- B.P. Richfield is Earl’s boss. He is Earl’s supervisor at the Tree Pusher Division of the Wesayso Corporation. He is intimidating and often terrorizes Earl along with the rest of his employees.
- Monica Devertebrae, a friend of Fran’s, is a strong, independent woman.
- Spike is Robbie’s best friend. Sometimes accused of being a bad influence on Robbie, he was once arrested for trespassing and for knowing how to hot-wire a car. And although he is often depicted as having issues or problems with authority, he later proves to be a positive influence on Robbie.
The Dinosaurs TV Show and the “real world”
Unlike other sitcoms, The Dinosaurs wasn’t just about being funny. As I grew older, continued to watch the show, and did more research, I started to see more and more connections to what was going on around me at the time.
In the 1990’s, people started getting more and more aware and concerned about the environment and The Dinosaurs TV Show was the perfect medium to comment on some environmental concerns that were popular at the time. Earl Sinclair works for a large corporation where it’s his job to push trees thereby harming the environment in the name of profit. This was also a time when AIDS and homosexuality were hot topics and in one episode, Robbie’s decision to suddenly turn herbivorous became a metaphor for vegetarianism, homosexuality, and even drug abuse. There were also several references to ongoing wars, religion, and, of course, conservation.
The TV Show
The Dinosaurs TV Show first aired in 1991 on ABC premiering with an episode entitled “The Mighty Megalosaurus” where the Sinclairs are first introduced with Earl telling Baby Sinclair the story of the day he was hatched. It goes on to air for 4 seasons finally ending with their Series Finale in 1994 entitled “Changing Nature.” This episode shows how the Dinosaurs’ inattention and attitude leads towards the Ice Age. It ends with Howard Handupme saying goodbye to his audience as he finishes his final broadcast.
This last episode for the Dinosaurs TV Show was actually quite memorable in that it was a departure from the usually light comedy that we had gotten used to. It was actually such a departure that TV Guide’s listing for the show included a warning to parents about the shows content and how it could affect younger children.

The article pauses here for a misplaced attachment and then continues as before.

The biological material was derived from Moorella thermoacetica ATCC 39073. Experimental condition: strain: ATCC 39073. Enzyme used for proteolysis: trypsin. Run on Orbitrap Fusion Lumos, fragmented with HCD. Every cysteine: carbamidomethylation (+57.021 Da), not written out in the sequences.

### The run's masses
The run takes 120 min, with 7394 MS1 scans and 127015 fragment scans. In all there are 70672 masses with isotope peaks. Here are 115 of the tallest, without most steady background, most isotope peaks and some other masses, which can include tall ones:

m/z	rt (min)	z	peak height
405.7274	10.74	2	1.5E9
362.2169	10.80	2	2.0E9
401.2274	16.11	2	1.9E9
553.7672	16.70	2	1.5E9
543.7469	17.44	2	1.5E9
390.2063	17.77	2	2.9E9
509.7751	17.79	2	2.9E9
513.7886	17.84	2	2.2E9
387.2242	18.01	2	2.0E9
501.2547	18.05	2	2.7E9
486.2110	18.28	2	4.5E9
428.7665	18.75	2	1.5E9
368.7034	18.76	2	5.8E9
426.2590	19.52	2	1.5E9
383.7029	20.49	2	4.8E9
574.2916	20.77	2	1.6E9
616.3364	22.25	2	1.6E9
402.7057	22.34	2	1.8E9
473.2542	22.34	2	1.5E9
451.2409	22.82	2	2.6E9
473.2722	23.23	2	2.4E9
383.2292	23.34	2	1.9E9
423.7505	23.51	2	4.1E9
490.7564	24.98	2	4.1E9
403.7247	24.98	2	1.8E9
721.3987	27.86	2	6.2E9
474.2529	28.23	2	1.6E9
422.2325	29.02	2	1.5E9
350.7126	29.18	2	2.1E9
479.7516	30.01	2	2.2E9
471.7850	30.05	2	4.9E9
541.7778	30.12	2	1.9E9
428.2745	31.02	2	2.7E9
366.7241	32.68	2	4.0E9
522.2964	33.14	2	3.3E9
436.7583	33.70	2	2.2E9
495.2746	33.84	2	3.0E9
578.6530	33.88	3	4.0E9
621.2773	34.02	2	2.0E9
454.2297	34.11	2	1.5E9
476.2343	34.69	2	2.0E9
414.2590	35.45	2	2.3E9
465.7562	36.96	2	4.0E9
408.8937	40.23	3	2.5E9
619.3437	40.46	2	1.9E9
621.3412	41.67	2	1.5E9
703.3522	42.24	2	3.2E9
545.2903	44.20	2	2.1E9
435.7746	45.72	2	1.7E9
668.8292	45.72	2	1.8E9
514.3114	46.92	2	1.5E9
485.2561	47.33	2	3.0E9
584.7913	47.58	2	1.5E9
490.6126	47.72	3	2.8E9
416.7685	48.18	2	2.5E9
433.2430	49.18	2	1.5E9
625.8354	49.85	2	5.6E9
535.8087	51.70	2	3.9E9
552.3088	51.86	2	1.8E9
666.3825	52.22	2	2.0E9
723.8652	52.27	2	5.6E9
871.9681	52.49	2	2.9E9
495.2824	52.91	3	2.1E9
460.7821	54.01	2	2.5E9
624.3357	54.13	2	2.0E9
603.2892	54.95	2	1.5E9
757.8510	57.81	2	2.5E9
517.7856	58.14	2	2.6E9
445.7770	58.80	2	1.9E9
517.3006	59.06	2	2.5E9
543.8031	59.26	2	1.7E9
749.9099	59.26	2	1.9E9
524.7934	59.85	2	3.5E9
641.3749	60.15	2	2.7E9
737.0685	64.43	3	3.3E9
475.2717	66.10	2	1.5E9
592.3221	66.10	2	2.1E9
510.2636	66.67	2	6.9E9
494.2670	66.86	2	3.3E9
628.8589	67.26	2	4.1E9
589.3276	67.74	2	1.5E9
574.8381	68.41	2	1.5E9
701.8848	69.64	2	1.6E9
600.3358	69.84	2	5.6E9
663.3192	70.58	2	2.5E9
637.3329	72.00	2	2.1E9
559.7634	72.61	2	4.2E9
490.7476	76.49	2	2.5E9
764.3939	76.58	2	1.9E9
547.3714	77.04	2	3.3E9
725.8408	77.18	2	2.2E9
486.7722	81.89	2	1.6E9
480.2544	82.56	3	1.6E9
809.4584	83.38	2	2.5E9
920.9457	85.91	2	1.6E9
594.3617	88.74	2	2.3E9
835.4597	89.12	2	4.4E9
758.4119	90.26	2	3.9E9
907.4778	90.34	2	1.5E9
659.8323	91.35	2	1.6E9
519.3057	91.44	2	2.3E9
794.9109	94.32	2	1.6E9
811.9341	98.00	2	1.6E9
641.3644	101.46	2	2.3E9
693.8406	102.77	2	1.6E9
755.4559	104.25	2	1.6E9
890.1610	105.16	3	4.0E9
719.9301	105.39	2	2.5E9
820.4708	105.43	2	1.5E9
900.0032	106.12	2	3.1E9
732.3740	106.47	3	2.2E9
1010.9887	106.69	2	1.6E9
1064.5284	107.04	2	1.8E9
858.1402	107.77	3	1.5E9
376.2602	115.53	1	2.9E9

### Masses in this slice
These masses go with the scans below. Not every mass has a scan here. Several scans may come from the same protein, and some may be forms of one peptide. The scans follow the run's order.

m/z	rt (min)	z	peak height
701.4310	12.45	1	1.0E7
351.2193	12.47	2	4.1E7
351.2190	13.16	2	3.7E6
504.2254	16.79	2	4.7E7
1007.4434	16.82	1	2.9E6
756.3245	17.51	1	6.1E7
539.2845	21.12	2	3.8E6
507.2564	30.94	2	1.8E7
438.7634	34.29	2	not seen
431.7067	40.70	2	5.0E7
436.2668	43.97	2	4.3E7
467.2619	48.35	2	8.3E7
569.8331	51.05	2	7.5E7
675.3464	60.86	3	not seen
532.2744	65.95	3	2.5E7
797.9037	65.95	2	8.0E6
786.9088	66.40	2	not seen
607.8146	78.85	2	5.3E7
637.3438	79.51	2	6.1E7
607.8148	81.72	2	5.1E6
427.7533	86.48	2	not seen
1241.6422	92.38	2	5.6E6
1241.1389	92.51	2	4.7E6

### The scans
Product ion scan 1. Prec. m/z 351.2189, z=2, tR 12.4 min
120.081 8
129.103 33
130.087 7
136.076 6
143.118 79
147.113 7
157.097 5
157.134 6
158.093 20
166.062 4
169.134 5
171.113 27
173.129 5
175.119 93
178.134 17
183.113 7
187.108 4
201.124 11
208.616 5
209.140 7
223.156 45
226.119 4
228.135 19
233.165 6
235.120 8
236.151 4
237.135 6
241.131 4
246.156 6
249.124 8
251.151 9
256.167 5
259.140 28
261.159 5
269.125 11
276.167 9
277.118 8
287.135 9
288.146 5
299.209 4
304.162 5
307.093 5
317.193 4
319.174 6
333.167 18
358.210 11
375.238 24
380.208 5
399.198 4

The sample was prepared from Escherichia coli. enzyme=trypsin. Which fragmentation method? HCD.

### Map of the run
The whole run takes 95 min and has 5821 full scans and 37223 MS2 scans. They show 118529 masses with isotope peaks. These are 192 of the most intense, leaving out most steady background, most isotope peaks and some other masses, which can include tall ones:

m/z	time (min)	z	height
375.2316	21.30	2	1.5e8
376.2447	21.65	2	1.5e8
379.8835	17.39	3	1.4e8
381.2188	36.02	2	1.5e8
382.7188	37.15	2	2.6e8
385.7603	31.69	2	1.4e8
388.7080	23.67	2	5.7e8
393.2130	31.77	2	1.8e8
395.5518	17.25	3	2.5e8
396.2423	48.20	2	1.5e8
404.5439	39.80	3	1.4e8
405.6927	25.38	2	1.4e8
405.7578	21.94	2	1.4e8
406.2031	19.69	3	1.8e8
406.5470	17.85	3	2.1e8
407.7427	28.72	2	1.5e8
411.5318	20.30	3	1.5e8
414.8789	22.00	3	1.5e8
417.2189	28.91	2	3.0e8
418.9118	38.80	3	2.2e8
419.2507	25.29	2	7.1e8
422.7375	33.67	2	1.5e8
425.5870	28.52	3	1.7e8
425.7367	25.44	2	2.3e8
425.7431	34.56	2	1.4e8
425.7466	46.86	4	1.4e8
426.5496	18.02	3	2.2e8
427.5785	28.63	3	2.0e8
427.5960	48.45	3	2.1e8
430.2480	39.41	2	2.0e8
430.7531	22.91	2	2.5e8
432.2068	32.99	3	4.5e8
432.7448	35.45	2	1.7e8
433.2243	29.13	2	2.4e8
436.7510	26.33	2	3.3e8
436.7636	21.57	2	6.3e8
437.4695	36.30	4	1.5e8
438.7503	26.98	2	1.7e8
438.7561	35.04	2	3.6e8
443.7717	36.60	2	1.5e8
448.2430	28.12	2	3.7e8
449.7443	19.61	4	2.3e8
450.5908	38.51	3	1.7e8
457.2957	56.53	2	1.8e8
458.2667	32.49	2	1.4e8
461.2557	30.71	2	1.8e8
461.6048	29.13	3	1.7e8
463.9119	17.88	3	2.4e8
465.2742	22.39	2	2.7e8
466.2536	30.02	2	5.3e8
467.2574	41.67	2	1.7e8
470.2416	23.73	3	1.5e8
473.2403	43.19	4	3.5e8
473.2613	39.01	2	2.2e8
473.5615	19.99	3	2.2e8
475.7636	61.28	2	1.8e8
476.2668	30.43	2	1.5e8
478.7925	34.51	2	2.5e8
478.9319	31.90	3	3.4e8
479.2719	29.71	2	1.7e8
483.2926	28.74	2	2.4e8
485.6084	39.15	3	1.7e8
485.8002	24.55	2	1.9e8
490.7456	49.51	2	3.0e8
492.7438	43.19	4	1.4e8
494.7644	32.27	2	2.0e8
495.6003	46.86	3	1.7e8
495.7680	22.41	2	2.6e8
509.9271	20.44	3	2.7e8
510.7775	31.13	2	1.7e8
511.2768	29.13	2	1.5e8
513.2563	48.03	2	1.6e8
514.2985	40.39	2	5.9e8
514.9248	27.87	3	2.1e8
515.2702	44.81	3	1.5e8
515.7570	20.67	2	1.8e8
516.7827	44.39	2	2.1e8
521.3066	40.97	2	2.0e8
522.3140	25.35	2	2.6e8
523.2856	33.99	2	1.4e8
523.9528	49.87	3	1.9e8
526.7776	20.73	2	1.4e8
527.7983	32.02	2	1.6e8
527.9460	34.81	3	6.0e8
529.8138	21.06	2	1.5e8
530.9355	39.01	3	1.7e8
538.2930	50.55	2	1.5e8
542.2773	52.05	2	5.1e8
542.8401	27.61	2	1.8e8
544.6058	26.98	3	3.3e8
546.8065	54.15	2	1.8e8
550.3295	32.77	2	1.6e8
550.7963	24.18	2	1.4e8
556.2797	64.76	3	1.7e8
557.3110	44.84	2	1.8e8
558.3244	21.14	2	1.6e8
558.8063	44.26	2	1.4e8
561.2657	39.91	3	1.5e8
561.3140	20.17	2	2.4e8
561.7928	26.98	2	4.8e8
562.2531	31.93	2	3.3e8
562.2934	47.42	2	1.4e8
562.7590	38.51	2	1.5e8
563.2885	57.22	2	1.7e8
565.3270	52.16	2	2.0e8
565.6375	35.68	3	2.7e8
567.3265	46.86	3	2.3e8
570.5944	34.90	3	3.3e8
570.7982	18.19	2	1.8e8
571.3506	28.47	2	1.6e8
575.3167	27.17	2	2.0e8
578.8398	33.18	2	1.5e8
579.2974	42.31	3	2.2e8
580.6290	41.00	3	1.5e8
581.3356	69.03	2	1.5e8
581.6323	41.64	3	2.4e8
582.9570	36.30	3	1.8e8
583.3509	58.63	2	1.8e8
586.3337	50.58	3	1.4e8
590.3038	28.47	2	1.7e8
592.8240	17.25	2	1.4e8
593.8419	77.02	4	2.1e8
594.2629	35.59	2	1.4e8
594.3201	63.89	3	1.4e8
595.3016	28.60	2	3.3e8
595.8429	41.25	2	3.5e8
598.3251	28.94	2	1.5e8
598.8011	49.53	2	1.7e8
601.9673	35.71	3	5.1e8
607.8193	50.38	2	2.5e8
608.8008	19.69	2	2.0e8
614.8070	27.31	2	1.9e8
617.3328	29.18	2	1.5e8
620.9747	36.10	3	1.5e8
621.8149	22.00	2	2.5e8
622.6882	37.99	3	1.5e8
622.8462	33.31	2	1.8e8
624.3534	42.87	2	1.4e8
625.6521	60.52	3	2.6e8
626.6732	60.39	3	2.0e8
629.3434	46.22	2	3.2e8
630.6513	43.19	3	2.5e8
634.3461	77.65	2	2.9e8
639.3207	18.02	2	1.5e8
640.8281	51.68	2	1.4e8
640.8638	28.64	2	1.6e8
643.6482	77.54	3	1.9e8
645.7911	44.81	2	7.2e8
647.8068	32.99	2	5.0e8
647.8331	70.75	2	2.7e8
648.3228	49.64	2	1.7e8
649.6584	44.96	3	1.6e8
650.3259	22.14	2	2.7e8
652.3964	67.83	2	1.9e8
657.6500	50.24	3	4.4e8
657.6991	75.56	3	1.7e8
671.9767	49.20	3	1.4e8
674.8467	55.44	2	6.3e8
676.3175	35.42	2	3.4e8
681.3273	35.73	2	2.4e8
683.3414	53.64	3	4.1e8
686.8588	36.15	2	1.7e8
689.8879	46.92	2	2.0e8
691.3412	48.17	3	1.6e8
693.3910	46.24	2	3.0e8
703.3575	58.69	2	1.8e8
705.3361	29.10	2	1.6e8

Looking back at the Dinosaurs TV show today, I can see how relevant it was at the time and how appropriate it is even for today. We still have the same issues all over the world and every day we see signs that we are nearing a turning point for our planet in terms of the environment and how we treat it as well as how we treat other human beings. Today, we see sitcoms that are made purely for their entertainment value and we forget, even if it’s for the space of an hour, what’s going on around us. I understand the importance of entertainment especially for getting our minds off most of our everyday problems, but it seems to me that sitcoms and TV shows can be entertaining as well as informative. It can make us laugh but at the same time popular media should also educate us about our world. Towards the end of the last episode, Earl apologizes to his family for what he did to contribute to the coming Ice Age. To me, he was apologizing to his family for being unable to take care of them or for allowing his actions to put them in danger. It was a light bulb moment for him when he realizes that if he had thought more about his family, and if more “dinosaurs” out there thought more or cared more about their family, then things would be very different today. And that is what the Dinosaurs TV Show taught me. That your actions today, no matter how small they might be, could affect you and your loved ones’ futures drastically.
The Dinosaurs TV Show was ahead of it’s time. Entertaining, relevant, and ultimately, eye-opening. Now, if only more TV shows took a page from their book, there would be better shows to watch and maybe it would make more people better by watching it.